Affect, effect and the peril of snakebites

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Homophones slither through writing like hungry snakes, striking hard and fast when disturbed and leaving a painful mark behind.

Affect and effect are among the slipperiest homophones.

Much of the time, affect is a verb and effect is a noun, as in:

The letter did not affect the outcome of the trial.

The letter had a significant effect on the recipients.

But effect is also a verb meaning to bring about or to act upon, which is what the judge in the example on the right was saying:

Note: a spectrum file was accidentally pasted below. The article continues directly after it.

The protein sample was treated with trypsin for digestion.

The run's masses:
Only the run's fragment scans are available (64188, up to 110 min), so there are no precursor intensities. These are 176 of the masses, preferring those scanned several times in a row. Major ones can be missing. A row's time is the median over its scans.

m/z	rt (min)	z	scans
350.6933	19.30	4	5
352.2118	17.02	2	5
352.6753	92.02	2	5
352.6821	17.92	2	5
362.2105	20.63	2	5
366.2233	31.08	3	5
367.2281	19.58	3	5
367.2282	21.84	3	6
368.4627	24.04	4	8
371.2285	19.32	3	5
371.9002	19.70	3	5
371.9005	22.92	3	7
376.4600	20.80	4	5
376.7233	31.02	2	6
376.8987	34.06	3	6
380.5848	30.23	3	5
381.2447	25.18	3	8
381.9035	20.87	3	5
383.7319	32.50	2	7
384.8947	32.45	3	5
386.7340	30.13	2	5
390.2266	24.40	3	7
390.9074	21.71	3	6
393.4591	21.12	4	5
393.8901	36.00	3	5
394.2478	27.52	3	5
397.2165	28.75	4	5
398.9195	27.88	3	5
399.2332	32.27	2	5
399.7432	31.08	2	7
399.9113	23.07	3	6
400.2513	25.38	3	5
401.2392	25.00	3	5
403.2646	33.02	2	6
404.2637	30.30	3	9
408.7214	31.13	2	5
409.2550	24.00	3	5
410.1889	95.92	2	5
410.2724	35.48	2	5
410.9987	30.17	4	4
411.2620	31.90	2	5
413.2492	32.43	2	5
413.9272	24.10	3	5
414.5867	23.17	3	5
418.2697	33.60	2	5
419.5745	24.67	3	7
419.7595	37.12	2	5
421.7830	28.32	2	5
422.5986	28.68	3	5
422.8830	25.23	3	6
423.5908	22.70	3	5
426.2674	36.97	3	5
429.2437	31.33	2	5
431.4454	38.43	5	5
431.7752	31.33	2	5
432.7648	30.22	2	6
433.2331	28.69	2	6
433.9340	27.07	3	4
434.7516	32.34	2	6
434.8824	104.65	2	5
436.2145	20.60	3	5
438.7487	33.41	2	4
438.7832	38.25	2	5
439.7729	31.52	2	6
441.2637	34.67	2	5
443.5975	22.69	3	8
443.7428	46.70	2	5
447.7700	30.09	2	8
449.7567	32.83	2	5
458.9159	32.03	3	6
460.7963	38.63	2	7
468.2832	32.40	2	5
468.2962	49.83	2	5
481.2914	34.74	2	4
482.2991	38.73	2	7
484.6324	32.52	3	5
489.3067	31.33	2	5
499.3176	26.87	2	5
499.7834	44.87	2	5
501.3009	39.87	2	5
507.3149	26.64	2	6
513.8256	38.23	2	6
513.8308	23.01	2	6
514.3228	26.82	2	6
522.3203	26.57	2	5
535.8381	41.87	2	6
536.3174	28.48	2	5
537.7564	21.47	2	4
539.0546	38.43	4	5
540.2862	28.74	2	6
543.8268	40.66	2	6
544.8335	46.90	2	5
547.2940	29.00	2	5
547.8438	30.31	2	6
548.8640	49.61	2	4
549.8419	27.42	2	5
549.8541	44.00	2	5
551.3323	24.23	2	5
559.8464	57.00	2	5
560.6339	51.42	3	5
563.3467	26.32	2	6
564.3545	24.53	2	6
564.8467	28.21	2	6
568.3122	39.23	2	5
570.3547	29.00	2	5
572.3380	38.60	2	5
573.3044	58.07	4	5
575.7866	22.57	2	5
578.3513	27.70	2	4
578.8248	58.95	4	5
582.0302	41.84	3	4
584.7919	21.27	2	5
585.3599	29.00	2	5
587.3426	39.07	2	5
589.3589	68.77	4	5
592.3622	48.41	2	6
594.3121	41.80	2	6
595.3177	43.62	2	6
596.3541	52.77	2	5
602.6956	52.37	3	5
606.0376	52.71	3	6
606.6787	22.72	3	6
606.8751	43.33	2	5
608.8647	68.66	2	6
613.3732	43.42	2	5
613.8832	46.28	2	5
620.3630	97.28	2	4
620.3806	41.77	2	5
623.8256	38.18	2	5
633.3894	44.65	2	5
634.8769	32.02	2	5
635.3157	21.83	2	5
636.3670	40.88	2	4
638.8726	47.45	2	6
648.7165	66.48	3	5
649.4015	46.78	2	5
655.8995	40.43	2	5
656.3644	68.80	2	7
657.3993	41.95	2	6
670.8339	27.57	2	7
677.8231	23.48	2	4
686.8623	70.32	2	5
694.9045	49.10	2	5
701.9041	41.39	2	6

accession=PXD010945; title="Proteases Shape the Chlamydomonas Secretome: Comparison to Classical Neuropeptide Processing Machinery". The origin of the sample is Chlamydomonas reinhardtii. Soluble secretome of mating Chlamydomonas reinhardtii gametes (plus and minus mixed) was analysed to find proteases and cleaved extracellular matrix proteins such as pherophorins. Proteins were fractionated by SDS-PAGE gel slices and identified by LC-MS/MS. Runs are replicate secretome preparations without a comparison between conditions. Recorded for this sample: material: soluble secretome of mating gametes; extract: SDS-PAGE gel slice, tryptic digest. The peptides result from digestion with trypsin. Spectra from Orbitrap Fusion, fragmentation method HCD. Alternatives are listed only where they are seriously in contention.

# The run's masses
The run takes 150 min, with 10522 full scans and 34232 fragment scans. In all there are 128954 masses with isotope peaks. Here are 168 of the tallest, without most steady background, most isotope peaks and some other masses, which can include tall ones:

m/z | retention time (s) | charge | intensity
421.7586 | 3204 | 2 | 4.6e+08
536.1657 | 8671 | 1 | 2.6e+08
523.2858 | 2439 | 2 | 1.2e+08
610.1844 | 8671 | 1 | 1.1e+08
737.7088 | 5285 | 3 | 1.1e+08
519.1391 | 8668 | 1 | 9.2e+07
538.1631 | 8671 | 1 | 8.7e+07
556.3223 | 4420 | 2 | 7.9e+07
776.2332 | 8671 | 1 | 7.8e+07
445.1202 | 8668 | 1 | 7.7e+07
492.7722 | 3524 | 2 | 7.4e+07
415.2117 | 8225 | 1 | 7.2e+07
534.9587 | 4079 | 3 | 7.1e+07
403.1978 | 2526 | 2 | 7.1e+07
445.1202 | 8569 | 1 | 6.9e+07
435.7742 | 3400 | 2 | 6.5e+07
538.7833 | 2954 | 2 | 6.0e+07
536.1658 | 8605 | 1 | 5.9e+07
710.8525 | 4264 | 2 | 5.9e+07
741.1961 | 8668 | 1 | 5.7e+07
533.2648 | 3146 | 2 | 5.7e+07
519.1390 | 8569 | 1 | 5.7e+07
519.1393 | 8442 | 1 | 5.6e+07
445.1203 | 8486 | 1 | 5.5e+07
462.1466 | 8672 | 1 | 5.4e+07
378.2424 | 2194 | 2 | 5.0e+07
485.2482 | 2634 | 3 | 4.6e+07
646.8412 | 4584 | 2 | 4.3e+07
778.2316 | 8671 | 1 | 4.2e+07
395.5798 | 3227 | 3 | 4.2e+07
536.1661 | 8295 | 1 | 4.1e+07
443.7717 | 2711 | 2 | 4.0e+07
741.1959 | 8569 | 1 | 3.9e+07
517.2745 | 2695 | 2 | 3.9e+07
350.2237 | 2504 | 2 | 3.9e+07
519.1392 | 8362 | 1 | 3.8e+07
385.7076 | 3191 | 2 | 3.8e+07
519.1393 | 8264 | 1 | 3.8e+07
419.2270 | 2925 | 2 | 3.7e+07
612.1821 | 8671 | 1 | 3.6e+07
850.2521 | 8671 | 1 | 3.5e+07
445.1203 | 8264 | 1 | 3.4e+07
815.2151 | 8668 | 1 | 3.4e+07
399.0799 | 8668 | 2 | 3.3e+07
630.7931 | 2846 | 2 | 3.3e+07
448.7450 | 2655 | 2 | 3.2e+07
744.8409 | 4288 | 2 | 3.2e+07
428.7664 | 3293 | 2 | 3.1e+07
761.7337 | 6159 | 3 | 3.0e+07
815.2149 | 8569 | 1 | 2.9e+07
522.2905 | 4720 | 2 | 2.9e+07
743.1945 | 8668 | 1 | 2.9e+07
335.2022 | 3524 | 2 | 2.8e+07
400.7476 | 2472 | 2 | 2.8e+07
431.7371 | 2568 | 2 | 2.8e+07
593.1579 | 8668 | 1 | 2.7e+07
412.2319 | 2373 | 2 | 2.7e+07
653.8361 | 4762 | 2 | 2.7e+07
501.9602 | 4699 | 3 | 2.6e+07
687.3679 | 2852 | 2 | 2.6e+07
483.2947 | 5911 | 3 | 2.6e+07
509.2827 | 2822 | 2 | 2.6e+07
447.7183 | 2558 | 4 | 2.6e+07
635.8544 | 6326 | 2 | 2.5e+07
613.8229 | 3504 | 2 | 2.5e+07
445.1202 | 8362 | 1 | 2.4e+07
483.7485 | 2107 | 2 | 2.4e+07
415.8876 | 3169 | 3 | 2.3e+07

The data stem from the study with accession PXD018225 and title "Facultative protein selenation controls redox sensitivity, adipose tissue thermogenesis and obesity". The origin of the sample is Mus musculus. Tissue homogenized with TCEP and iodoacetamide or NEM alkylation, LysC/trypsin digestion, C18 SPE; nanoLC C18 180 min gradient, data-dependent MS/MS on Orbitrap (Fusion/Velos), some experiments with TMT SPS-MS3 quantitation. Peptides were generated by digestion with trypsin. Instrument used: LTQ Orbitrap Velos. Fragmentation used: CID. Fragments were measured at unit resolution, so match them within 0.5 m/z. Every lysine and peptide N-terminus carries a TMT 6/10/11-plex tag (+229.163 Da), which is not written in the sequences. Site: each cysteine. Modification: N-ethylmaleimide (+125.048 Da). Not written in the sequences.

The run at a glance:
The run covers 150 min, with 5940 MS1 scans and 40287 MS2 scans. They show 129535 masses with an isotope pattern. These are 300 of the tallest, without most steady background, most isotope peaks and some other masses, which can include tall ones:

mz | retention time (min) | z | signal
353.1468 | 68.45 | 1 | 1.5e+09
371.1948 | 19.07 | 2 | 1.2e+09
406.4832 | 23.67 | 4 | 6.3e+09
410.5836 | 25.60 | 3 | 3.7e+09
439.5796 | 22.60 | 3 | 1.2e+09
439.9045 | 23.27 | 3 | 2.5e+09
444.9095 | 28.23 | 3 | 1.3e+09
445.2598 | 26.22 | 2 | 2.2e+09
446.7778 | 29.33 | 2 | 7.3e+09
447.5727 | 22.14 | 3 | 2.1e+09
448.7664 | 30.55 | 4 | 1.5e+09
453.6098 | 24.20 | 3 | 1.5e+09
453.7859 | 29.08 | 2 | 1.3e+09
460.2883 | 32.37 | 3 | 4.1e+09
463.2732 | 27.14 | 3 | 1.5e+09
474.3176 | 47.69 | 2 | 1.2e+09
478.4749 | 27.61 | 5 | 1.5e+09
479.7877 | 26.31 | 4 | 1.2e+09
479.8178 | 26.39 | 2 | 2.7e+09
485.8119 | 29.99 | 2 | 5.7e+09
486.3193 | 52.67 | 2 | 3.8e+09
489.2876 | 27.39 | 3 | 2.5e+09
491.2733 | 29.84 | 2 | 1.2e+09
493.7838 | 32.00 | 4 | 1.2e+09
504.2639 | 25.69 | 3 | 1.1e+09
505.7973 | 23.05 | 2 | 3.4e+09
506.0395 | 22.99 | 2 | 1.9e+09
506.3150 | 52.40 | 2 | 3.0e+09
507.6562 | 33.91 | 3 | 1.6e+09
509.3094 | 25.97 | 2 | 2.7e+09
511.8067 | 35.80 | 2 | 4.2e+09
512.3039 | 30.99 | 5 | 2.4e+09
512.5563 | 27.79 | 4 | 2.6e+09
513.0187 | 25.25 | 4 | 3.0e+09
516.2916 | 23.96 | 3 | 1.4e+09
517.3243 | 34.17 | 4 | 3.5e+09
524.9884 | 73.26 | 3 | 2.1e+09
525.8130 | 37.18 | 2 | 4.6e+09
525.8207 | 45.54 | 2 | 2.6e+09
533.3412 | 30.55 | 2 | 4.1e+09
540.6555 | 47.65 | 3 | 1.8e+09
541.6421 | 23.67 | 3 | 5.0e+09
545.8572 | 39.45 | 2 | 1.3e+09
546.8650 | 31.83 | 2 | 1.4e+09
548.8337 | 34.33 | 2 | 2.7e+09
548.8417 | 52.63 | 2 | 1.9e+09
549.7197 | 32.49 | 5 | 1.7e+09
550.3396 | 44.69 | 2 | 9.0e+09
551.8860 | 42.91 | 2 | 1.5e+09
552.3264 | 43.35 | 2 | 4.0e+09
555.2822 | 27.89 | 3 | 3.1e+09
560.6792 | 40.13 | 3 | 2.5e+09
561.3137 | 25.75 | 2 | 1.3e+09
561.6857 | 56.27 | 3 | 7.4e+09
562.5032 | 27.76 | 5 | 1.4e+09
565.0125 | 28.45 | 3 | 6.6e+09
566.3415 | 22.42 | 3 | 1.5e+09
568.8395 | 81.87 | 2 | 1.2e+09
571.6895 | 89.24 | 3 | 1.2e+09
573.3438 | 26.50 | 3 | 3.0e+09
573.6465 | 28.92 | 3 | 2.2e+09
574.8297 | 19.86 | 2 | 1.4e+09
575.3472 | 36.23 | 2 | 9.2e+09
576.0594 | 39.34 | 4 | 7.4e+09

Why don’t we see if there’s any way this can be effected (acted upon) today.

In the second example, the writer meant effect, not affect.

The story was trying to explain the influence of a Smithsonian exhibit.

When you use either of these words, always take a little extra time and consider what they mean and what you are trying to say.

You don’t want them to bite you when you’re not looking. The effect is always  unpredictable. 

Just ask the judge.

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